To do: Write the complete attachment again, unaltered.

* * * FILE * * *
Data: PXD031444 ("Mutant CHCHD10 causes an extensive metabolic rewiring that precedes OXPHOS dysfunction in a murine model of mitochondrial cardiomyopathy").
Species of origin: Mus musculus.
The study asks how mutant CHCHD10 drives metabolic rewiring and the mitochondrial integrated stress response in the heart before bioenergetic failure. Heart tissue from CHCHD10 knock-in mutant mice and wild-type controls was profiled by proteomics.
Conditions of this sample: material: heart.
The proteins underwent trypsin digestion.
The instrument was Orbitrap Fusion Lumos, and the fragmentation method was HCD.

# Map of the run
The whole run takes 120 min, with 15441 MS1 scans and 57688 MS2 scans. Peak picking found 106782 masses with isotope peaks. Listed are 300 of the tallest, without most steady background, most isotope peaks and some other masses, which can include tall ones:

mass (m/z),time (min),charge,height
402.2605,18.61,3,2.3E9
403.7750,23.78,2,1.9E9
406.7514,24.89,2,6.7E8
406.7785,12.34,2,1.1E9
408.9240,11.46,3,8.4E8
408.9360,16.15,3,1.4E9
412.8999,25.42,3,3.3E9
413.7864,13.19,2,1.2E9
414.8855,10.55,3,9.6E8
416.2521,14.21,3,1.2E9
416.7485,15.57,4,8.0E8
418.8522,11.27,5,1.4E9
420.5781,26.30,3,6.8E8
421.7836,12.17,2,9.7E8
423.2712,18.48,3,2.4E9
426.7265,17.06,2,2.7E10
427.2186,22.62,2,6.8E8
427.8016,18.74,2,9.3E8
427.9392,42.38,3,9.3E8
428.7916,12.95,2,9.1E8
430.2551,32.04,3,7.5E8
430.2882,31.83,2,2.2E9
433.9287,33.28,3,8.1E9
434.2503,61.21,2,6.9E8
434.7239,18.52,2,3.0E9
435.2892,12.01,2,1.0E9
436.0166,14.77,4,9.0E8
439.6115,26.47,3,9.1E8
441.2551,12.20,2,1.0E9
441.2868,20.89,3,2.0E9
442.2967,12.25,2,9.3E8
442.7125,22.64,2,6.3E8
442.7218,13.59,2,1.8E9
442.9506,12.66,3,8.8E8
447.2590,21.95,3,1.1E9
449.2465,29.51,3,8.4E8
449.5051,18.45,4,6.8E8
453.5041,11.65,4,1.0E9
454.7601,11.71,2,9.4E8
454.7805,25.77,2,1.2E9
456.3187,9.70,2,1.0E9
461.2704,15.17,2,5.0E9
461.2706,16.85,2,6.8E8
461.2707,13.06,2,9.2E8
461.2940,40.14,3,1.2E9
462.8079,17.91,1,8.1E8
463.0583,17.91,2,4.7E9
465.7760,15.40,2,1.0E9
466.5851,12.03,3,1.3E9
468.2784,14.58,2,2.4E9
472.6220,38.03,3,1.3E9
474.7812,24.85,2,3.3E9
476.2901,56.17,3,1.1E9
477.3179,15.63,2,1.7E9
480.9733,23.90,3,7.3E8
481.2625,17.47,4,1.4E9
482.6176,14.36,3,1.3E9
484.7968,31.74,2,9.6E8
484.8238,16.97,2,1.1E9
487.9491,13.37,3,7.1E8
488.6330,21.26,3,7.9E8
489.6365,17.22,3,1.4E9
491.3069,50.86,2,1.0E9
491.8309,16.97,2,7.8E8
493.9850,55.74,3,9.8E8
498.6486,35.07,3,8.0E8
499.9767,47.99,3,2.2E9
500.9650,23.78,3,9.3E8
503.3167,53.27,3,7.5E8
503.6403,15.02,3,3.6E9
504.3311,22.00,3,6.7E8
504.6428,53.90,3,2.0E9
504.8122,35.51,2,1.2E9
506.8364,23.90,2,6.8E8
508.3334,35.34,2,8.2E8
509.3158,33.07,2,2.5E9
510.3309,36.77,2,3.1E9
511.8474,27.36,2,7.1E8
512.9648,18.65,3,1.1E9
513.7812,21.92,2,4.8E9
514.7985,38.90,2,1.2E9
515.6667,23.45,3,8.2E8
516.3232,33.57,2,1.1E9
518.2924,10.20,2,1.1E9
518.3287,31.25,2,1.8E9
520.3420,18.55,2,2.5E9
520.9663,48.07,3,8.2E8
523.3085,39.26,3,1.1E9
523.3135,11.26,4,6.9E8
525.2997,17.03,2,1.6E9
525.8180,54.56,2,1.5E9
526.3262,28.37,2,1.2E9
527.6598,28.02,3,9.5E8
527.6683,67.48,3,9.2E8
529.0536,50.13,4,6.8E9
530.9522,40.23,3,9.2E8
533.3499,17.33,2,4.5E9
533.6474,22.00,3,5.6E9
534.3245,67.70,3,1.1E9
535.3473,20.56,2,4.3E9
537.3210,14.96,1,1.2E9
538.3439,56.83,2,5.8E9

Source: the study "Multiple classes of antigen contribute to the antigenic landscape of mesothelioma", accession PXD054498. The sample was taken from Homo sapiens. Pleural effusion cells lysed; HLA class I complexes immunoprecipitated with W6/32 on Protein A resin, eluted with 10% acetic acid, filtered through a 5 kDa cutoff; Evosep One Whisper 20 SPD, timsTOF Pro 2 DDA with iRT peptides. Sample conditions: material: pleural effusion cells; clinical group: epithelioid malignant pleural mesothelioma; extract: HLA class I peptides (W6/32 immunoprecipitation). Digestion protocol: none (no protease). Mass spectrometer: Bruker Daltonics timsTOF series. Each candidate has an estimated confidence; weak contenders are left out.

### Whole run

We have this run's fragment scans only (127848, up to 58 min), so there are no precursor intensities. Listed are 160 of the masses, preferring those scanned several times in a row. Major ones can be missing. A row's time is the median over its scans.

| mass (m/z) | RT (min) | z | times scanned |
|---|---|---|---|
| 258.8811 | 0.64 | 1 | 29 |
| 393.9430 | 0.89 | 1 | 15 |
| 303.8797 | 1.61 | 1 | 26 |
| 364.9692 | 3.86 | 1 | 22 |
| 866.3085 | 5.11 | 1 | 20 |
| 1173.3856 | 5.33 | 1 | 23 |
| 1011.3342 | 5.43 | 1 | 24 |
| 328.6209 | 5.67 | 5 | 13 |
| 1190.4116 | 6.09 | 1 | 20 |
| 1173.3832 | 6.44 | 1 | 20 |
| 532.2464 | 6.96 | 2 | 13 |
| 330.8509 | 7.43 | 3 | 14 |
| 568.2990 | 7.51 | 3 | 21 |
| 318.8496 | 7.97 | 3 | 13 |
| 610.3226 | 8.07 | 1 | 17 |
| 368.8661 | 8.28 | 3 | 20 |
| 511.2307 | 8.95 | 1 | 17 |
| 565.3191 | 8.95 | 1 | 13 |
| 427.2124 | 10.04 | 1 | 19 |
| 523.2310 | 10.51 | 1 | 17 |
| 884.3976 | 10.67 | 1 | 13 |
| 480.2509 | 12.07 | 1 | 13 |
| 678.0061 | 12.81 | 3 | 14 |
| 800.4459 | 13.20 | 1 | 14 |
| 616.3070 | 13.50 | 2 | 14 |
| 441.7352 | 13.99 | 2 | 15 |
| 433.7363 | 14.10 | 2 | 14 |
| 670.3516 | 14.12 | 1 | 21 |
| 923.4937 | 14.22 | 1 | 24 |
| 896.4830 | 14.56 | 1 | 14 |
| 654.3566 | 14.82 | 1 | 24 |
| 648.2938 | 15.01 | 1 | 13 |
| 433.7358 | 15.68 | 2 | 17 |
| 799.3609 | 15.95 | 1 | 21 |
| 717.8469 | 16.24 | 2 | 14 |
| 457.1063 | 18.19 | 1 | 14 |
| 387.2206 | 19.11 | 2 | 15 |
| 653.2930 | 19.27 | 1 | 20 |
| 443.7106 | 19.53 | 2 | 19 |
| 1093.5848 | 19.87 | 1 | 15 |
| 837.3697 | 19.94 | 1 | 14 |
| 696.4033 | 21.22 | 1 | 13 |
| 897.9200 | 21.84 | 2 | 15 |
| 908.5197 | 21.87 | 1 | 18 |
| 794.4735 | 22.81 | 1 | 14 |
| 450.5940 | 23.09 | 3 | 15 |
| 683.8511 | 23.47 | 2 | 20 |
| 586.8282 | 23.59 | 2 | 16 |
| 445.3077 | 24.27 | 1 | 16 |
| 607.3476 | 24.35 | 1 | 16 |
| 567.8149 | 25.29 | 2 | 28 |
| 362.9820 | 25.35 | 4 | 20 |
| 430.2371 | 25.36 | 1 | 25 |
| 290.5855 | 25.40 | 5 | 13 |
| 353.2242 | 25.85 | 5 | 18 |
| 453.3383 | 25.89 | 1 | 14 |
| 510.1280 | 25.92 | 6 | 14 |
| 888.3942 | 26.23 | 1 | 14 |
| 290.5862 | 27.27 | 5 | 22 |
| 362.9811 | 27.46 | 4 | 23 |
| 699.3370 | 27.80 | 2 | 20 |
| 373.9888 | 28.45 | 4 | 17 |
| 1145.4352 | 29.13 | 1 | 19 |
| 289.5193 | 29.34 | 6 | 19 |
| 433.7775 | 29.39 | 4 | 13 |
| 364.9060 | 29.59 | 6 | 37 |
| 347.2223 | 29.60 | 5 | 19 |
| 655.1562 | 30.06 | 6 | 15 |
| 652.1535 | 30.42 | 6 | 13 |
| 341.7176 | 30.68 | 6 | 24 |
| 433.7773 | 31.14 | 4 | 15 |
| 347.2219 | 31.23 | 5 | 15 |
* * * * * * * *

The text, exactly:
Data: PXD031444 ("Mutant CHCHD10 causes an extensive metabolic rewiring that precedes OXPHOS dysfunction in a murine model of mitochondrial cardiomyopathy").
Species of origin: Mus musculus.
The study asks how mutant CHCHD10 drives metabolic rewiring and the mitochondrial integrated stress response in the heart before bioenergetic failure. Heart tissue from CHCHD10 knock-in mutant mice and wild-type controls was profiled by proteomics.
Conditions of this sample: material: heart.
The proteins underwent trypsin digestion.
The instrument was Orbitrap Fusion Lumos, and the fragmentation method was HCD.

# Map of the run
The whole run takes 120 min, with 15441 MS1 scans and 57688 MS2 scans. Peak picking found 106782 masses with isotope peaks. Listed are 300 of the tallest, without most steady background, most isotope peaks and some other masses, which can include tall ones:

mass (m/z),time (min),charge,height
402.2605,18.61,3,2.3E9
403.7750,23.78,2,1.9E9
406.7514,24.89,2,6.7E8
406.7785,12.34,2,1.1E9
408.9240,11.46,3,8.4E8
408.9360,16.15,3,1.4E9
412.8999,25.42,3,3.3E9
413.7864,13.19,2,1.2E9
414.8855,10.55,3,9.6E8
416.2521,14.21,3,1.2E9
416.7485,15.57,4,8.0E8
418.8522,11.27,5,1.4E9
420.5781,26.30,3,6.8E8
421.7836,12.17,2,9.7E8
423.2712,18.48,3,2.4E9
426.7265,17.06,2,2.7E10
427.2186,22.62,2,6.8E8
427.8016,18.74,2,9.3E8
427.9392,42.38,3,9.3E8
428.7916,12.95,2,9.1E8
430.2551,32.04,3,7.5E8
430.2882,31.83,2,2.2E9
433.9287,33.28,3,8.1E9
434.2503,61.21,2,6.9E8
434.7239,18.52,2,3.0E9
435.2892,12.01,2,1.0E9
436.0166,14.77,4,9.0E8
439.6115,26.47,3,9.1E8
441.2551,12.20,2,1.0E9
441.2868,20.89,3,2.0E9
442.2967,12.25,2,9.3E8
442.7125,22.64,2,6.3E8
442.7218,13.59,2,1.8E9
442.9506,12.66,3,8.8E8
447.2590,21.95,3,1.1E9
449.2465,29.51,3,8.4E8
449.5051,18.45,4,6.8E8
453.5041,11.65,4,1.0E9
454.7601,11.71,2,9.4E8
454.7805,25.77,2,1.2E9
456.3187,9.70,2,1.0E9
461.2704,15.17,2,5.0E9
461.2706,16.85,2,6.8E8
461.2707,13.06,2,9.2E8
461.2940,40.14,3,1.2E9
462.8079,17.91,1,8.1E8
463.0583,17.91,2,4.7E9
465.7760,15.40,2,1.0E9
466.5851,12.03,3,1.3E9
468.2784,14.58,2,2.4E9
472.6220,38.03,3,1.3E9
474.7812,24.85,2,3.3E9
476.2901,56.17,3,1.1E9
477.3179,15.63,2,1.7E9
480.9733,23.90,3,7.3E8
481.2625,17.47,4,1.4E9
482.6176,14.36,3,1.3E9
484.7968,31.74,2,9.6E8
484.8238,16.97,2,1.1E9
487.9491,13.37,3,7.1E8
488.6330,21.26,3,7.9E8
489.6365,17.22,3,1.4E9
491.3069,50.86,2,1.0E9
491.8309,16.97,2,7.8E8
493.9850,55.74,3,9.8E8
498.6486,35.07,3,8.0E8
499.9767,47.99,3,2.2E9
500.9650,23.78,3,9.3E8
503.3167,53.27,3,7.5E8
503.6403,15.02,3,3.6E9
504.3311,22.00,3,6.7E8
504.6428,53.90,3,2.0E9
504.8122,35.51,2,1.2E9
506.8364,23.90,2,6.8E8
508.3334,35.34,2,8.2E8
509.3158,33.07,2,2.5E9
510.3309,36.77,2,3.1E9
511.8474,27.36,2,7.1E8
512.9648,18.65,3,1.1E9
513.7812,21.92,2,4.8E9
514.7985,38.90,2,1.2E9
515.6667,23.45,3,8.2E8
516.3232,33.57,2,1.1E9
518.2924,10.20,2,1.1E9
518.3287,31.25,2,1.8E9
520.3420,18.55,2,2.5E9
520.9663,48.07,3,8.2E8
523.3085,39.26,3,1.1E9
523.3135,11.26,4,6.9E8
525.2997,17.03,2,1.6E9
525.8180,54.56,2,1.5E9
526.3262,28.37,2,1.2E9
527.6598,28.02,3,9.5E8
527.6683,67.48,3,9.2E8
529.0536,50.13,4,6.8E9
530.9522,40.23,3,9.2E8
533.3499,17.33,2,4.5E9
533.6474,22.00,3,5.6E9
534.3245,67.70,3,1.1E9
535.3473,20.56,2,4.3E9
537.3210,14.96,1,1.2E9
538.3439,56.83,2,5.8E9

Source: the study "Multiple classes of antigen contribute to the antigenic landscape of mesothelioma", accession PXD054498. The sample was taken from Homo sapiens. Pleural effusion cells lysed; HLA class I complexes immunoprecipitated with W6/32 on Protein A resin, eluted with 10% acetic acid, filtered through a 5 kDa cutoff; Evosep One Whisper 20 SPD, timsTOF Pro 2 DDA with iRT peptides. Sample conditions: material: pleural effusion cells; clinical group: epithelioid malignant pleural mesothelioma; extract: HLA class I peptides (W6/32 immunoprecipitation). Digestion protocol: none (no protease). Mass spectrometer: Bruker Daltonics timsTOF series. Each candidate has an estimated confidence; weak contenders are left out.

### Whole run

We have this run's fragment scans only (127848, up to 58 min), so there are no precursor intensities. Listed are 160 of the masses, preferring those scanned several times in a row. Major ones can be missing. A row's time is the median over its scans.

| mass (m/z) | RT (min) | z | times scanned |
|---|---|---|---|
| 258.8811 | 0.64 | 1 | 29 |
| 393.9430 | 0.89 | 1 | 15 |
| 303.8797 | 1.61 | 1 | 26 |
| 364.9692 | 3.86 | 1 | 22 |
| 866.3085 | 5.11 | 1 | 20 |
| 1173.3856 | 5.33 | 1 | 23 |
| 1011.3342 | 5.43 | 1 | 24 |
| 328.6209 | 5.67 | 5 | 13 |
| 1190.4116 | 6.09 | 1 | 20 |
| 1173.3832 | 6.44 | 1 | 20 |
| 532.2464 | 6.96 | 2 | 13 |
| 330.8509 | 7.43 | 3 | 14 |
| 568.2990 | 7.51 | 3 | 21 |
| 318.8496 | 7.97 | 3 | 13 |
| 610.3226 | 8.07 | 1 | 17 |
| 368.8661 | 8.28 | 3 | 20 |
| 511.2307 | 8.95 | 1 | 17 |
| 565.3191 | 8.95 | 1 | 13 |
| 427.2124 | 10.04 | 1 | 19 |
| 523.2310 | 10.51 | 1 | 17 |
| 884.3976 | 10.67 | 1 | 13 |
| 480.2509 | 12.07 | 1 | 13 |
| 678.0061 | 12.81 | 3 | 14 |
| 800.4459 | 13.20 | 1 | 14 |
| 616.3070 | 13.50 | 2 | 14 |
| 441.7352 | 13.99 | 2 | 15 |
| 433.7363 | 14.10 | 2 | 14 |
| 670.3516 | 14.12 | 1 | 21 |
| 923.4937 | 14.22 | 1 | 24 |
| 896.4830 | 14.56 | 1 | 14 |
| 654.3566 | 14.82 | 1 | 24 |
| 648.2938 | 15.01 | 1 | 13 |
| 433.7358 | 15.68 | 2 | 17 |
| 799.3609 | 15.95 | 1 | 21 |
| 717.8469 | 16.24 | 2 | 14 |
| 457.1063 | 18.19 | 1 | 14 |
| 387.2206 | 19.11 | 2 | 15 |
| 653.2930 | 19.27 | 1 | 20 |
| 443.7106 | 19.53 | 2 | 19 |
| 1093.5848 | 19.87 | 1 | 15 |
| 837.3697 | 19.94 | 1 | 14 |
| 696.4033 | 21.22 | 1 | 13 |
| 897.9200 | 21.84 | 2 | 15 |
| 908.5197 | 21.87 | 1 | 18 |
| 794.4735 | 22.81 | 1 | 14 |
| 450.5940 | 23.09 | 3 | 15 |
| 683.8511 | 23.47 | 2 | 20 |
| 586.8282 | 23.59 | 2 | 16 |
| 445.3077 | 24.27 | 1 | 16 |
| 607.3476 | 24.35 | 1 | 16 |
| 567.8149 | 25.29 | 2 | 28 |
| 362.9820 | 25.35 | 4 | 20 |
| 430.2371 | 25.36 | 1 | 25 |
| 290.5855 | 25.40 | 5 | 13 |
| 353.2242 | 25.85 | 5 | 18 |
| 453.3383 | 25.89 | 1 | 14 |
| 510.1280 | 25.92 | 6 | 14 |
| 888.3942 | 26.23 | 1 | 14 |
| 290.5862 | 27.27 | 5 | 22 |
| 362.9811 | 27.46 | 4 | 23 |
| 699.3370 | 27.80 | 2 | 20 |
| 373.9888 | 28.45 | 4 | 17 |
| 1145.4352 | 29.13 | 1 | 19 |
| 289.5193 | 29.34 | 6 | 19 |
| 433.7775 | 29.39 | 4 | 13 |
| 364.9060 | 29.59 | 6 | 37 |
| 347.2223 | 29.60 | 5 | 19 |
| 655.1562 | 30.06 | 6 | 15 |
| 652.1535 | 30.42 | 6 | 13 |
| 341.7176 | 30.68 | 6 | 24 |
| 433.7773 | 31.14 | 4 | 15 |
| 347.2219 | 31.23 | 5 | 15 |